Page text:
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From: Alan Schmitt <>
To: "lwn" <>, "cwn"  <>,,
Subject: [Caml-list] Attn: Development Editor, Latest OCaml Weekly News
Date: Tue, 12 Jan 2021 10:47:26 +0100	[thread overview]
Message-ID: <> (raw)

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Here is the latest OCaml Weekly News, for the week of January 05 to 12,

Table of Contents

Marshal determinism and stability
Sedlex + Menhir parser for both tty and file parsing
First release of awa-ssh
Introducing Feather: A lightweight shell-scripting library for OCaml
postdoc researcher and research engineer positions for CHERI and Arm verification
First ocb (OCaml Badgen) release
Release of OCaml-Git v3.0 and co
Other OCaml News

Marshal determinism and stability


Continuing this thread, David Allsopp said

  A couple of notes on `Marshal', which I don't think have been covered
  • Although the guarantee is only between identical versions of OCaml,
    the implementation actually goes to considerable lengths to maintain
    backwards compatibility (so a value _written_ by older OCaml remains
    _readable_ in newer OCaml). Our own testsuite, for example,
    indirectly [includes a test which unmarshals a 3.12.1 value]. I
    don't know exactly how far back the support goes.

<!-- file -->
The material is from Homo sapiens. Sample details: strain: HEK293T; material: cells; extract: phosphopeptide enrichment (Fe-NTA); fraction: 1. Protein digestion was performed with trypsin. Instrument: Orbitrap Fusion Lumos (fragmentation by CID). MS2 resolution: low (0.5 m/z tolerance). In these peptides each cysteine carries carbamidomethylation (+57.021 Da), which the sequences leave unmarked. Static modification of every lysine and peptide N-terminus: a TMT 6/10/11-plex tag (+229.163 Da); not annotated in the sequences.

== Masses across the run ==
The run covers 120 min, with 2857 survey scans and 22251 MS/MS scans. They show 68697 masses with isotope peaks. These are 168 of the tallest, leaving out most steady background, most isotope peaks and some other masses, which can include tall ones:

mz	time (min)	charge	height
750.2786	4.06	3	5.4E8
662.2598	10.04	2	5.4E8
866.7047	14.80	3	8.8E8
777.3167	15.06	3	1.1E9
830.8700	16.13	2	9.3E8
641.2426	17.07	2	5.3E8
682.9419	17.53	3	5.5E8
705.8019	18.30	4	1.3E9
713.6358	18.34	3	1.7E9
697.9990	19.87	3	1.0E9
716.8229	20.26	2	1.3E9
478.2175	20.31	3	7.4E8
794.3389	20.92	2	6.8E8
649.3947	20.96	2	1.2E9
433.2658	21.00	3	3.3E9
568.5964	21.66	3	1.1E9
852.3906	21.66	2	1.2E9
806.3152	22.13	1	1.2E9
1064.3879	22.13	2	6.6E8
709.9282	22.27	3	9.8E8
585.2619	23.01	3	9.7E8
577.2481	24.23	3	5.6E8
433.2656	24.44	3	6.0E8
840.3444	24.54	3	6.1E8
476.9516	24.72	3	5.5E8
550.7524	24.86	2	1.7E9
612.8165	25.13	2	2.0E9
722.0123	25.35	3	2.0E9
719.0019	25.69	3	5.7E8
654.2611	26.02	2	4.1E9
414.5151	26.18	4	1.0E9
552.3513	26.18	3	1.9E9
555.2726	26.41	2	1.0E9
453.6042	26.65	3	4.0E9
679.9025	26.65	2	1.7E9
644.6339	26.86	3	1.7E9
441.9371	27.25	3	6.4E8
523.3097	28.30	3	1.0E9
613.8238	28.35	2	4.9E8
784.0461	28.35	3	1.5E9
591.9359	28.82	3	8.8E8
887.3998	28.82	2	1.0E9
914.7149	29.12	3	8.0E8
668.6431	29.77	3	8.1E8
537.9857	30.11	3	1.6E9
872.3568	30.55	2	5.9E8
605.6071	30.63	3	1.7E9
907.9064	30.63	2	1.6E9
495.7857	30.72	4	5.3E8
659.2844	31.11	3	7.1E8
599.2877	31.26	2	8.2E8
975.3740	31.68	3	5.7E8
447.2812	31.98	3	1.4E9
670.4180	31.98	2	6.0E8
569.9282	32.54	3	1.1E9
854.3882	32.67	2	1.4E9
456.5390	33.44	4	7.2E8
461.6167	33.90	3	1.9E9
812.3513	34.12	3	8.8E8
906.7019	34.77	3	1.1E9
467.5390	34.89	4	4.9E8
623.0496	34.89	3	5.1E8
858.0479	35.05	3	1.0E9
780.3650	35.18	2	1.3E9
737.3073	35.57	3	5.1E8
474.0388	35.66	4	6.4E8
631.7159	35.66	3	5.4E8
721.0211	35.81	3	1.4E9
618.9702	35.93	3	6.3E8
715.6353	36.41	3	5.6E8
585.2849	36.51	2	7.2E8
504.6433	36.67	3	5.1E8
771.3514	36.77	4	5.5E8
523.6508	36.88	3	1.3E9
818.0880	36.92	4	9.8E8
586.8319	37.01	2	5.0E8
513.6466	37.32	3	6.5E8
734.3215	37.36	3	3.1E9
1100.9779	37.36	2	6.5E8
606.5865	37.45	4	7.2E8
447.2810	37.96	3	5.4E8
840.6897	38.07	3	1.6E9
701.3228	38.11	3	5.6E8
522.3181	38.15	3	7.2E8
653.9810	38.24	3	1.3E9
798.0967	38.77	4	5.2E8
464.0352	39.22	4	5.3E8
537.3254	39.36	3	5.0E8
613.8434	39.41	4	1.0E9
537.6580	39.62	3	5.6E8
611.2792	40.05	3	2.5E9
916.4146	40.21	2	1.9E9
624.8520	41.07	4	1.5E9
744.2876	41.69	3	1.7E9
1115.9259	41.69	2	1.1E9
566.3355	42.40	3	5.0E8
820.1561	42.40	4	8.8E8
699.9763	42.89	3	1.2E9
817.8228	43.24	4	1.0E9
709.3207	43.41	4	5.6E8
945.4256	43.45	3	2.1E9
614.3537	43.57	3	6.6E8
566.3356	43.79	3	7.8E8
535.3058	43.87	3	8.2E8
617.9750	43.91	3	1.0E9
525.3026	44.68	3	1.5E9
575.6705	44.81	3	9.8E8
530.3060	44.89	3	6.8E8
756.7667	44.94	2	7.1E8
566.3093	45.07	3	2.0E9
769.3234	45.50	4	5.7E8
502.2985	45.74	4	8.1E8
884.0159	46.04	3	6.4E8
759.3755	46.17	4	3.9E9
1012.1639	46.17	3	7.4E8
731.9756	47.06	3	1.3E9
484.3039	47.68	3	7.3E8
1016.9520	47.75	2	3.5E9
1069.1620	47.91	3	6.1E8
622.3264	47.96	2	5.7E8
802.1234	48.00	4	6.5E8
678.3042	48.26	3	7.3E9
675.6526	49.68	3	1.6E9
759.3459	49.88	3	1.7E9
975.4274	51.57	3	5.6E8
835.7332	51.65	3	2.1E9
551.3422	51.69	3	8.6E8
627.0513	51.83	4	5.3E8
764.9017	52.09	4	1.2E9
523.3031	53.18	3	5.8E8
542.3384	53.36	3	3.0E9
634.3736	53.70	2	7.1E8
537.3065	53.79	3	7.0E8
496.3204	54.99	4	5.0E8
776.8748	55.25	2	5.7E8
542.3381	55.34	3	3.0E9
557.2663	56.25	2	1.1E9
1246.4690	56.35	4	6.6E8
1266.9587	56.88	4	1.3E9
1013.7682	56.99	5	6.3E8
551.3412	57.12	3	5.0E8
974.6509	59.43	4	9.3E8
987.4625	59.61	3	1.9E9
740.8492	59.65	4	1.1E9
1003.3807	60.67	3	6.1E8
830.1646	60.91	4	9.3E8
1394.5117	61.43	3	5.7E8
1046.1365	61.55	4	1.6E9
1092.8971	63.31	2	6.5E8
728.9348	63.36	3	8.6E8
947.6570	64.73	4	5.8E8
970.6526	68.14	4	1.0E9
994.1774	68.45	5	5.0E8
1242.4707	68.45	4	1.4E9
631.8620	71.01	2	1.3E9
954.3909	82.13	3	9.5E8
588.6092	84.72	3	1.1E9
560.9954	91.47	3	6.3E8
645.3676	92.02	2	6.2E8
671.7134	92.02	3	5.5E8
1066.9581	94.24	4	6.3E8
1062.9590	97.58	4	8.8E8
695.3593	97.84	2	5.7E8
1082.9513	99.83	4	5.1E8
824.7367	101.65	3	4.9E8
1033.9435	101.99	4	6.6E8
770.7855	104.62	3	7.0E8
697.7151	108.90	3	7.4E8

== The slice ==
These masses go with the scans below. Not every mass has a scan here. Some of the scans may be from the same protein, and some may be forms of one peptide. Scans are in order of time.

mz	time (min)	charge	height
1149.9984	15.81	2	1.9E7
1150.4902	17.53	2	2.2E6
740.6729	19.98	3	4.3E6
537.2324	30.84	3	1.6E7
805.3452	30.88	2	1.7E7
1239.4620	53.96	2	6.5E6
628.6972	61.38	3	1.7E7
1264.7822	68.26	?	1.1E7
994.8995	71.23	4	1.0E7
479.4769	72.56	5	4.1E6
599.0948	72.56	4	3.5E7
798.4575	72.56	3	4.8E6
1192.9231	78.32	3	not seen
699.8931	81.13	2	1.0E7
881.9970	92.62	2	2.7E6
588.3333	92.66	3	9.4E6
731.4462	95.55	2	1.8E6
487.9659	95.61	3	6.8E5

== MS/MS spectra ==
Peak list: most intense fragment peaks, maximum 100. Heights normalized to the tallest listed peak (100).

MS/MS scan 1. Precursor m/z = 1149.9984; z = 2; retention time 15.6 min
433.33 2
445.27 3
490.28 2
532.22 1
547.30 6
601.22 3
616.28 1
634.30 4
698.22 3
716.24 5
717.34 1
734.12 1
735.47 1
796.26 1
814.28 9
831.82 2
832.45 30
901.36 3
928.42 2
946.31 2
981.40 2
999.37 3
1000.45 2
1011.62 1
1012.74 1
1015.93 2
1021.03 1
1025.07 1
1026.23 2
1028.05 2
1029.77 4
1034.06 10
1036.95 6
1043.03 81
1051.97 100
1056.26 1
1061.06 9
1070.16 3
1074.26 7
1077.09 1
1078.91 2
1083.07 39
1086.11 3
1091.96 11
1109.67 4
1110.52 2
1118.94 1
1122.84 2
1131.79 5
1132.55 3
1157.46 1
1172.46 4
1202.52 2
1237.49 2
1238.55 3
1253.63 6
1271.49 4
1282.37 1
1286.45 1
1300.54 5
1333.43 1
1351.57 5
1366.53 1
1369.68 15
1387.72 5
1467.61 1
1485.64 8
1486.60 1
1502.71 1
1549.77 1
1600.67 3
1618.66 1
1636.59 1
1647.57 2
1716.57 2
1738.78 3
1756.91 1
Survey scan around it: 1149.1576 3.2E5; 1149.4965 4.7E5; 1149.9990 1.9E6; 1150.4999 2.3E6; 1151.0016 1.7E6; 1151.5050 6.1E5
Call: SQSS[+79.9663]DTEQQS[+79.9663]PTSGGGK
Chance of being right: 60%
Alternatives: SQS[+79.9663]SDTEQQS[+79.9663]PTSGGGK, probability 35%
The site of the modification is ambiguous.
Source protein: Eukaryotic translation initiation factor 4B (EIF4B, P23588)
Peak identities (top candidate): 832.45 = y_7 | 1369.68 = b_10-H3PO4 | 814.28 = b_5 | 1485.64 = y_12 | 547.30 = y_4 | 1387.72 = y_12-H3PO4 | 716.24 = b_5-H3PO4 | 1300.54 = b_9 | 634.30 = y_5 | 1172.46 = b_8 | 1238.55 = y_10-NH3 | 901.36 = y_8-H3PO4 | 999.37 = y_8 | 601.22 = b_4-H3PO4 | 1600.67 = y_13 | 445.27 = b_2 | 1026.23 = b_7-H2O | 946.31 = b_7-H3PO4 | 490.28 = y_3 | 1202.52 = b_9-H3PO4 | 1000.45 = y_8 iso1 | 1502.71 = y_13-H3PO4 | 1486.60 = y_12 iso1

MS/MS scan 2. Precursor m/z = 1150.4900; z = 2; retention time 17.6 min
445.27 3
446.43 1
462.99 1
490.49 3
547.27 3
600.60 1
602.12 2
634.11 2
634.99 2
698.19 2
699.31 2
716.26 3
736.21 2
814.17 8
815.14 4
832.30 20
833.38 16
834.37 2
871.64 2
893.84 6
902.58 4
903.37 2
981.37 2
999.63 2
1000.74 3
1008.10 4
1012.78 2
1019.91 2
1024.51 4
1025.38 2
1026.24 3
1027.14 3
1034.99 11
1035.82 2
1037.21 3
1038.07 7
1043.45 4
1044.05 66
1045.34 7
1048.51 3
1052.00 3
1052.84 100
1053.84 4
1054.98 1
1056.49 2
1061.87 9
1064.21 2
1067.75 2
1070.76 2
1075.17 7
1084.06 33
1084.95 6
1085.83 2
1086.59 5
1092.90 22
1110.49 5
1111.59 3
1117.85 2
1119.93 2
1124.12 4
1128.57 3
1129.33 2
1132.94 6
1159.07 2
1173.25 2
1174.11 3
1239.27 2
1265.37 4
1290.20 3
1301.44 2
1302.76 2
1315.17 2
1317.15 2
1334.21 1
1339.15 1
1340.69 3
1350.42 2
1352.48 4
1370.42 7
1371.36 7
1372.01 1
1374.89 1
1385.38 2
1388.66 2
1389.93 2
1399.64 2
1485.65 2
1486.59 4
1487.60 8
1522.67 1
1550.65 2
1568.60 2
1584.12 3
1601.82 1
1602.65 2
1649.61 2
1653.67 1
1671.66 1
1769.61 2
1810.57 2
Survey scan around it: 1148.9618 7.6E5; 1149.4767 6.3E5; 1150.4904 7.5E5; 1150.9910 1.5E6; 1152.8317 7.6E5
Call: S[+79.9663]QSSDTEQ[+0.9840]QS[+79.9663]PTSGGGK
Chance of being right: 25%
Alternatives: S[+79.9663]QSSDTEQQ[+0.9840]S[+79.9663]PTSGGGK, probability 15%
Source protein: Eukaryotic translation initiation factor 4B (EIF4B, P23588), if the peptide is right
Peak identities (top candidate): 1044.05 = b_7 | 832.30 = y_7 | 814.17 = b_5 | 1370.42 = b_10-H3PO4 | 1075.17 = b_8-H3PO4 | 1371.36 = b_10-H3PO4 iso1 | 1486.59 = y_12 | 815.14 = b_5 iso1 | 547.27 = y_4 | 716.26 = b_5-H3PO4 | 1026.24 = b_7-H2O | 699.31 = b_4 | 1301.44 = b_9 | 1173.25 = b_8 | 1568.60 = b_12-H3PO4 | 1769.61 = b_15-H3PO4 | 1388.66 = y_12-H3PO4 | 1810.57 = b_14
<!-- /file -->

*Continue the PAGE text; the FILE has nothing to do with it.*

• As it happens, the change which affected Unison in 4.08 was the
    first breaking change to Marshal since either 4.00 or 4.01. The fact
    that it doesn't break often (and that the two code paths - at least
    at present - are small) meant I have suggested a few months back
    that we could in future add an additional flag in the style of
    `Compat_32' to allow values to be written in a way which should be
    readable on older versions of OCaml. Indeed, it's small enough that
    flags could be added for the changes in 4.08 ([PR#1683]) and in 4.11
  • Neither point undermines using alternative formats either for
    network serialisation or persistent storage, for the many reasons
    discussed above!

[includes a test which unmarshals a 3.12.1 value]

[PR#1683] <>

[PR#8791] <>

Sedlex + Menhir parser for both tty and file parsing


Bernard Sufrin announced

  I am a great fan of Menhir, and have used it in several private
  language projects, using the ulexing scanner generator to provide
  Unicode-capable scanners.

  Alarmed by the obsolescence of ulexing, and needing a utf8-capable
  scanner in a hurry I decided to (teach myself to) use Sedlex. On the
  whole the experience was very satisfactory, and I found it
  straightforward to produce a variant of the sedlexing library which
  supports buffers with variable chunk sizes, thereby enabling efficient
  lexing on channels connected to files as well as immediately
  responsive lexing on channels connected to terminals.

  I also wanted to teach myself how to use the error-reporting,
  incremental, interfaces to Menhir-generated parsers. In the hope that
  it might be useful to others facing the same learning task, or the
  problem of adapting Sedlex for efficient interactive use, I have
  placed the example mock-S-Expression parser that resulted from this